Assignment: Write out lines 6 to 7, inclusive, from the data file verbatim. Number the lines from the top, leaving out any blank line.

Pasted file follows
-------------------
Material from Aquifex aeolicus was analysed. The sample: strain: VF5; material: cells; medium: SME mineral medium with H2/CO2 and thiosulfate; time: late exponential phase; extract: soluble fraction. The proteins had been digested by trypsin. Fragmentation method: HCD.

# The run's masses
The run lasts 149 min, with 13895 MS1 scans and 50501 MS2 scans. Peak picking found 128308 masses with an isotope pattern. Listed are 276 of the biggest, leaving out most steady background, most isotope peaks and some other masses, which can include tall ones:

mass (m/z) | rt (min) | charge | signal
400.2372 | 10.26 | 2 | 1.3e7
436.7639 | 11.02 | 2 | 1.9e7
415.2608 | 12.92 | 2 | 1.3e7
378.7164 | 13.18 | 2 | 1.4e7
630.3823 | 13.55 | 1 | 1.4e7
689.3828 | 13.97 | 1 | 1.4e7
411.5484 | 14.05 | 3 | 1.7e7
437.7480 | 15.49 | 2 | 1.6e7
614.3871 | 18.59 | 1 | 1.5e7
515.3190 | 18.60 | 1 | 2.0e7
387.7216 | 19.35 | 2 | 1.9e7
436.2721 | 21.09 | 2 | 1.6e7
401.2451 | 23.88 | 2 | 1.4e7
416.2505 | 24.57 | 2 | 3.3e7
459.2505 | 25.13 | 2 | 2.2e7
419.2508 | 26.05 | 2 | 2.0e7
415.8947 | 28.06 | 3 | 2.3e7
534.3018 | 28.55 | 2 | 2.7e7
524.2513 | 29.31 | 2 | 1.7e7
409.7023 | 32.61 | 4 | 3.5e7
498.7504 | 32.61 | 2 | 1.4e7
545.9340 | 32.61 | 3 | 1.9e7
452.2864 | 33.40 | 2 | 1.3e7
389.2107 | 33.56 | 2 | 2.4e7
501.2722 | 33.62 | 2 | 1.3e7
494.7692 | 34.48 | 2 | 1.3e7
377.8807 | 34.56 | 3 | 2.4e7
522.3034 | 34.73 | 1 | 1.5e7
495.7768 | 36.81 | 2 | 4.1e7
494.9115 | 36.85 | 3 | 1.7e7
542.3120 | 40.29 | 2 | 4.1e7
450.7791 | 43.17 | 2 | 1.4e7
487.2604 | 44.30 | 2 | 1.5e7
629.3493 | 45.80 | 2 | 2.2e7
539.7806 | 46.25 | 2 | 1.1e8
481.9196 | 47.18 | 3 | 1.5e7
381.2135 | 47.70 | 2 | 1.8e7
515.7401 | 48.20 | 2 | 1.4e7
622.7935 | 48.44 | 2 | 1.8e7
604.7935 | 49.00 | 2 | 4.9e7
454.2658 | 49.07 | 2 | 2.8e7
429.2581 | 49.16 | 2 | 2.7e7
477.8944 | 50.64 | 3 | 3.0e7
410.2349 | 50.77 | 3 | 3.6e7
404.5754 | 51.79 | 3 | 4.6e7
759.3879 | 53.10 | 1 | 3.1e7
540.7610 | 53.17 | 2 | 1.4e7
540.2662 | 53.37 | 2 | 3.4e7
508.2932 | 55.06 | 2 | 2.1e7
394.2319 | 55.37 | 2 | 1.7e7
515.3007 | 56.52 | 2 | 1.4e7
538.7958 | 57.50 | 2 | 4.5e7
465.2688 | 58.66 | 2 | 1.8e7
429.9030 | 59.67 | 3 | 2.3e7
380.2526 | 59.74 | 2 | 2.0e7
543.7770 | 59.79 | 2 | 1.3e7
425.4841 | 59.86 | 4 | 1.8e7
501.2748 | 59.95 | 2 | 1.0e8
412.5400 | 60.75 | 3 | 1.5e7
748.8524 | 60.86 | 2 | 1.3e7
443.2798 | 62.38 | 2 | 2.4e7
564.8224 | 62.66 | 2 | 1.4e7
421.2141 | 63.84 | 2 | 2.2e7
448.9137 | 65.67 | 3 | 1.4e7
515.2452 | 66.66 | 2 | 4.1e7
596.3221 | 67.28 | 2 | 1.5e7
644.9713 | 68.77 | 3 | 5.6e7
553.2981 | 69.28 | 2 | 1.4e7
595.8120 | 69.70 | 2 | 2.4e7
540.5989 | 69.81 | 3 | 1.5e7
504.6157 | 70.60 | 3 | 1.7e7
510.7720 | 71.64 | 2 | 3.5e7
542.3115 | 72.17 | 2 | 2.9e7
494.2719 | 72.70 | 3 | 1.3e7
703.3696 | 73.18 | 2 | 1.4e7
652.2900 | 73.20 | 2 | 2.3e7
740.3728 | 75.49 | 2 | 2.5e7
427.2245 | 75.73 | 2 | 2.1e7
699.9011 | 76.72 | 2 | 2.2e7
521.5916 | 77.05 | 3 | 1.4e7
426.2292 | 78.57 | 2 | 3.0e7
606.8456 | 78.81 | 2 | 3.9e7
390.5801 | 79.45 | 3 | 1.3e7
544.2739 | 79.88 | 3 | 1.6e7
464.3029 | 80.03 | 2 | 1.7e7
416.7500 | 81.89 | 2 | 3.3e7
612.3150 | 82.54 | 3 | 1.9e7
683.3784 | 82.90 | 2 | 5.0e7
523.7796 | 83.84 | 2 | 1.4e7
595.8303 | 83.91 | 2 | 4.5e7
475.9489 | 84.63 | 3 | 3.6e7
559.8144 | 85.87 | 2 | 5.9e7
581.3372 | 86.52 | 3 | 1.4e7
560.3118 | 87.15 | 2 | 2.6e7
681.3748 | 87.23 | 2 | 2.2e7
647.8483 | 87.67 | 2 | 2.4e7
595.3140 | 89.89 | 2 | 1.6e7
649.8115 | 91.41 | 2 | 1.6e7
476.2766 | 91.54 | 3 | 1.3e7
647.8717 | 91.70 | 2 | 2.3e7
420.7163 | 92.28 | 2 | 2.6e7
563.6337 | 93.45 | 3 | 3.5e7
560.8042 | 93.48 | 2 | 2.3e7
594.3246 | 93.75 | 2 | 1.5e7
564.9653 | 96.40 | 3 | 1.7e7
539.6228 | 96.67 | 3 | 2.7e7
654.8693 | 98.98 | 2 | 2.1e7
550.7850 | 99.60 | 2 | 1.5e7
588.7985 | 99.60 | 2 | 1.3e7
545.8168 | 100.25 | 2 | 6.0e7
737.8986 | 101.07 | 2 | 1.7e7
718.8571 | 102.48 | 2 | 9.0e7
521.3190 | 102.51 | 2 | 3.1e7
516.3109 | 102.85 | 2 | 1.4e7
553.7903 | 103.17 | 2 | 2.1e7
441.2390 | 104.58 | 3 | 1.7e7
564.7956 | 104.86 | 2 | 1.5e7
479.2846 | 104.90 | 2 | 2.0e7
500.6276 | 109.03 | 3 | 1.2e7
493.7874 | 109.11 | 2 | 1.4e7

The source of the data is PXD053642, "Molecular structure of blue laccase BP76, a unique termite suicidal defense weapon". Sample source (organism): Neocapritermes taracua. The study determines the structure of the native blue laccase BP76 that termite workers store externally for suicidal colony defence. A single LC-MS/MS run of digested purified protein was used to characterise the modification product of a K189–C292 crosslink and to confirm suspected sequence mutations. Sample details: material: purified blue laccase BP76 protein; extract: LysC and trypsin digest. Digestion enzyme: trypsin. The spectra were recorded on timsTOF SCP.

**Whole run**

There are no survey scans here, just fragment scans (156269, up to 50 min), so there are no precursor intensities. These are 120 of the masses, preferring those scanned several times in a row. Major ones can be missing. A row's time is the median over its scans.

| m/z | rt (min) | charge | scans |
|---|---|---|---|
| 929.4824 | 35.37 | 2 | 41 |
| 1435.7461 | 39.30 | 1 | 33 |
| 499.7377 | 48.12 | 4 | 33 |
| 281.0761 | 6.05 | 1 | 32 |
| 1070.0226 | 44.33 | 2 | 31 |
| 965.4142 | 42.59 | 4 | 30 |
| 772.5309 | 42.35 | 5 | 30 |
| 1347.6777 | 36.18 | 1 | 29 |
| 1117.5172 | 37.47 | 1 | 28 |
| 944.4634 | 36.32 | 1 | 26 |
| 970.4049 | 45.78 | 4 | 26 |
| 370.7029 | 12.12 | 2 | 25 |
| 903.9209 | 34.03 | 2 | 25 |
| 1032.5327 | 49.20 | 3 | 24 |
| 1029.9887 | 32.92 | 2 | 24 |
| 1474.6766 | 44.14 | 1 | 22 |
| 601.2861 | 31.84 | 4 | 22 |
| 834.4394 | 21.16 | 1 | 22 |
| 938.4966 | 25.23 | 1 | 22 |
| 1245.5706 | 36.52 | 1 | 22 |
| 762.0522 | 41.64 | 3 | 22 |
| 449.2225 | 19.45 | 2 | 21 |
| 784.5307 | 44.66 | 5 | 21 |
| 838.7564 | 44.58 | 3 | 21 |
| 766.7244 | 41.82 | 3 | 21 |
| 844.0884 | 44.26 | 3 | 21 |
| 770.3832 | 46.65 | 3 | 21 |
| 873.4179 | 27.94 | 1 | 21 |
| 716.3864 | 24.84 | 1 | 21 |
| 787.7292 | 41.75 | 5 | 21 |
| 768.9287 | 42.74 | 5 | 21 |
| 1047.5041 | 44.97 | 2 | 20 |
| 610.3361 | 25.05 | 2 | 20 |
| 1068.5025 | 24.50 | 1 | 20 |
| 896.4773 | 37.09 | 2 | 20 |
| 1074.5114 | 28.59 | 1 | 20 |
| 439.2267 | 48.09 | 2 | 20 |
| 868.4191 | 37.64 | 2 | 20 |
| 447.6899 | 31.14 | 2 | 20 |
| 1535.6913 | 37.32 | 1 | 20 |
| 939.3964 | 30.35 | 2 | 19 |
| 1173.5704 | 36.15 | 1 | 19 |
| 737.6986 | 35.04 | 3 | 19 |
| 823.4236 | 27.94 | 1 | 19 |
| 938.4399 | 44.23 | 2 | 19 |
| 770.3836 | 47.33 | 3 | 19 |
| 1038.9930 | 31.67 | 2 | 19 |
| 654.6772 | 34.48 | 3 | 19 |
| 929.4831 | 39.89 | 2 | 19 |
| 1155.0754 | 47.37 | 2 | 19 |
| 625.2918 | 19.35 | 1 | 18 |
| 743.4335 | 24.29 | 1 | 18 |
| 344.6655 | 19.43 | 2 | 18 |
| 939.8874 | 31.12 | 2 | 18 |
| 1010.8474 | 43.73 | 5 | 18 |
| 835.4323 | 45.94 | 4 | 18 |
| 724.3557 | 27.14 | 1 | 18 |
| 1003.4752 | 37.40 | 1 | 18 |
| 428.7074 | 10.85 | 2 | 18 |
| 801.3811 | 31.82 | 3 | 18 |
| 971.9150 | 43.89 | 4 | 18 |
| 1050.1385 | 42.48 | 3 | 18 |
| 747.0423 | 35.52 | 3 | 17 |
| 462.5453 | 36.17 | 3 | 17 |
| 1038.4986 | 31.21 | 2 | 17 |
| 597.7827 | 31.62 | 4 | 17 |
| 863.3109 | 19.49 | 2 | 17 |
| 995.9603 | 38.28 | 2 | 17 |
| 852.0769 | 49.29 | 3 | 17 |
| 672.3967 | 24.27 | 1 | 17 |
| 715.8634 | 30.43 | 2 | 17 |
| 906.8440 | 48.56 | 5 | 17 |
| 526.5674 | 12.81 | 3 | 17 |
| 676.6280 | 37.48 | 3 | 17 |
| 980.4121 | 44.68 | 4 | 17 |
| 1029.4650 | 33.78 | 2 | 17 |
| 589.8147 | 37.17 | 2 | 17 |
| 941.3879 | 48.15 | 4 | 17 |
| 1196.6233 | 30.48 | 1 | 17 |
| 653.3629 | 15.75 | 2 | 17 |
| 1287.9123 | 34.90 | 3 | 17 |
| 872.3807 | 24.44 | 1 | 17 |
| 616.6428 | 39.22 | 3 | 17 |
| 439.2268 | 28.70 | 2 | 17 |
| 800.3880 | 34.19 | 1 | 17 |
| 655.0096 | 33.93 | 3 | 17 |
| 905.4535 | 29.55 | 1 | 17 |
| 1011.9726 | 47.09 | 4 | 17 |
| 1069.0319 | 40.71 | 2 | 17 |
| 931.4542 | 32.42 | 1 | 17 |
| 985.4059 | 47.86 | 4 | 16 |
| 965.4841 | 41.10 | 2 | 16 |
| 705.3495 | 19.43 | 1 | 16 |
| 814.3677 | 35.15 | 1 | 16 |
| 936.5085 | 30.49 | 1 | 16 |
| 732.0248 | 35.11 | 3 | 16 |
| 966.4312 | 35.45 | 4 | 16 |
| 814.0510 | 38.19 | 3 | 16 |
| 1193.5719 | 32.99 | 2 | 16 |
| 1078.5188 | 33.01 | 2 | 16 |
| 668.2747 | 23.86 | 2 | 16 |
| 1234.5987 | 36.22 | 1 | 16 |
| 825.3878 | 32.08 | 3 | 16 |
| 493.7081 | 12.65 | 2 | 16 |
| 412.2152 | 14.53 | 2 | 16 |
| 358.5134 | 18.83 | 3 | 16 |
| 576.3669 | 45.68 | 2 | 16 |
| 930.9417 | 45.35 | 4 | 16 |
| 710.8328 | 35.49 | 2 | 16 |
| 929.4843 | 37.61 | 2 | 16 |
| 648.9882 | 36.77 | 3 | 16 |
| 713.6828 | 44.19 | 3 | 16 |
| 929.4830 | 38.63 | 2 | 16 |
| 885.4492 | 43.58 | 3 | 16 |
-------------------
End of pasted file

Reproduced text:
436.7639 | 11.02 | 2 | 1.9e7
415.2608 | 12.92 | 2 | 1.3e7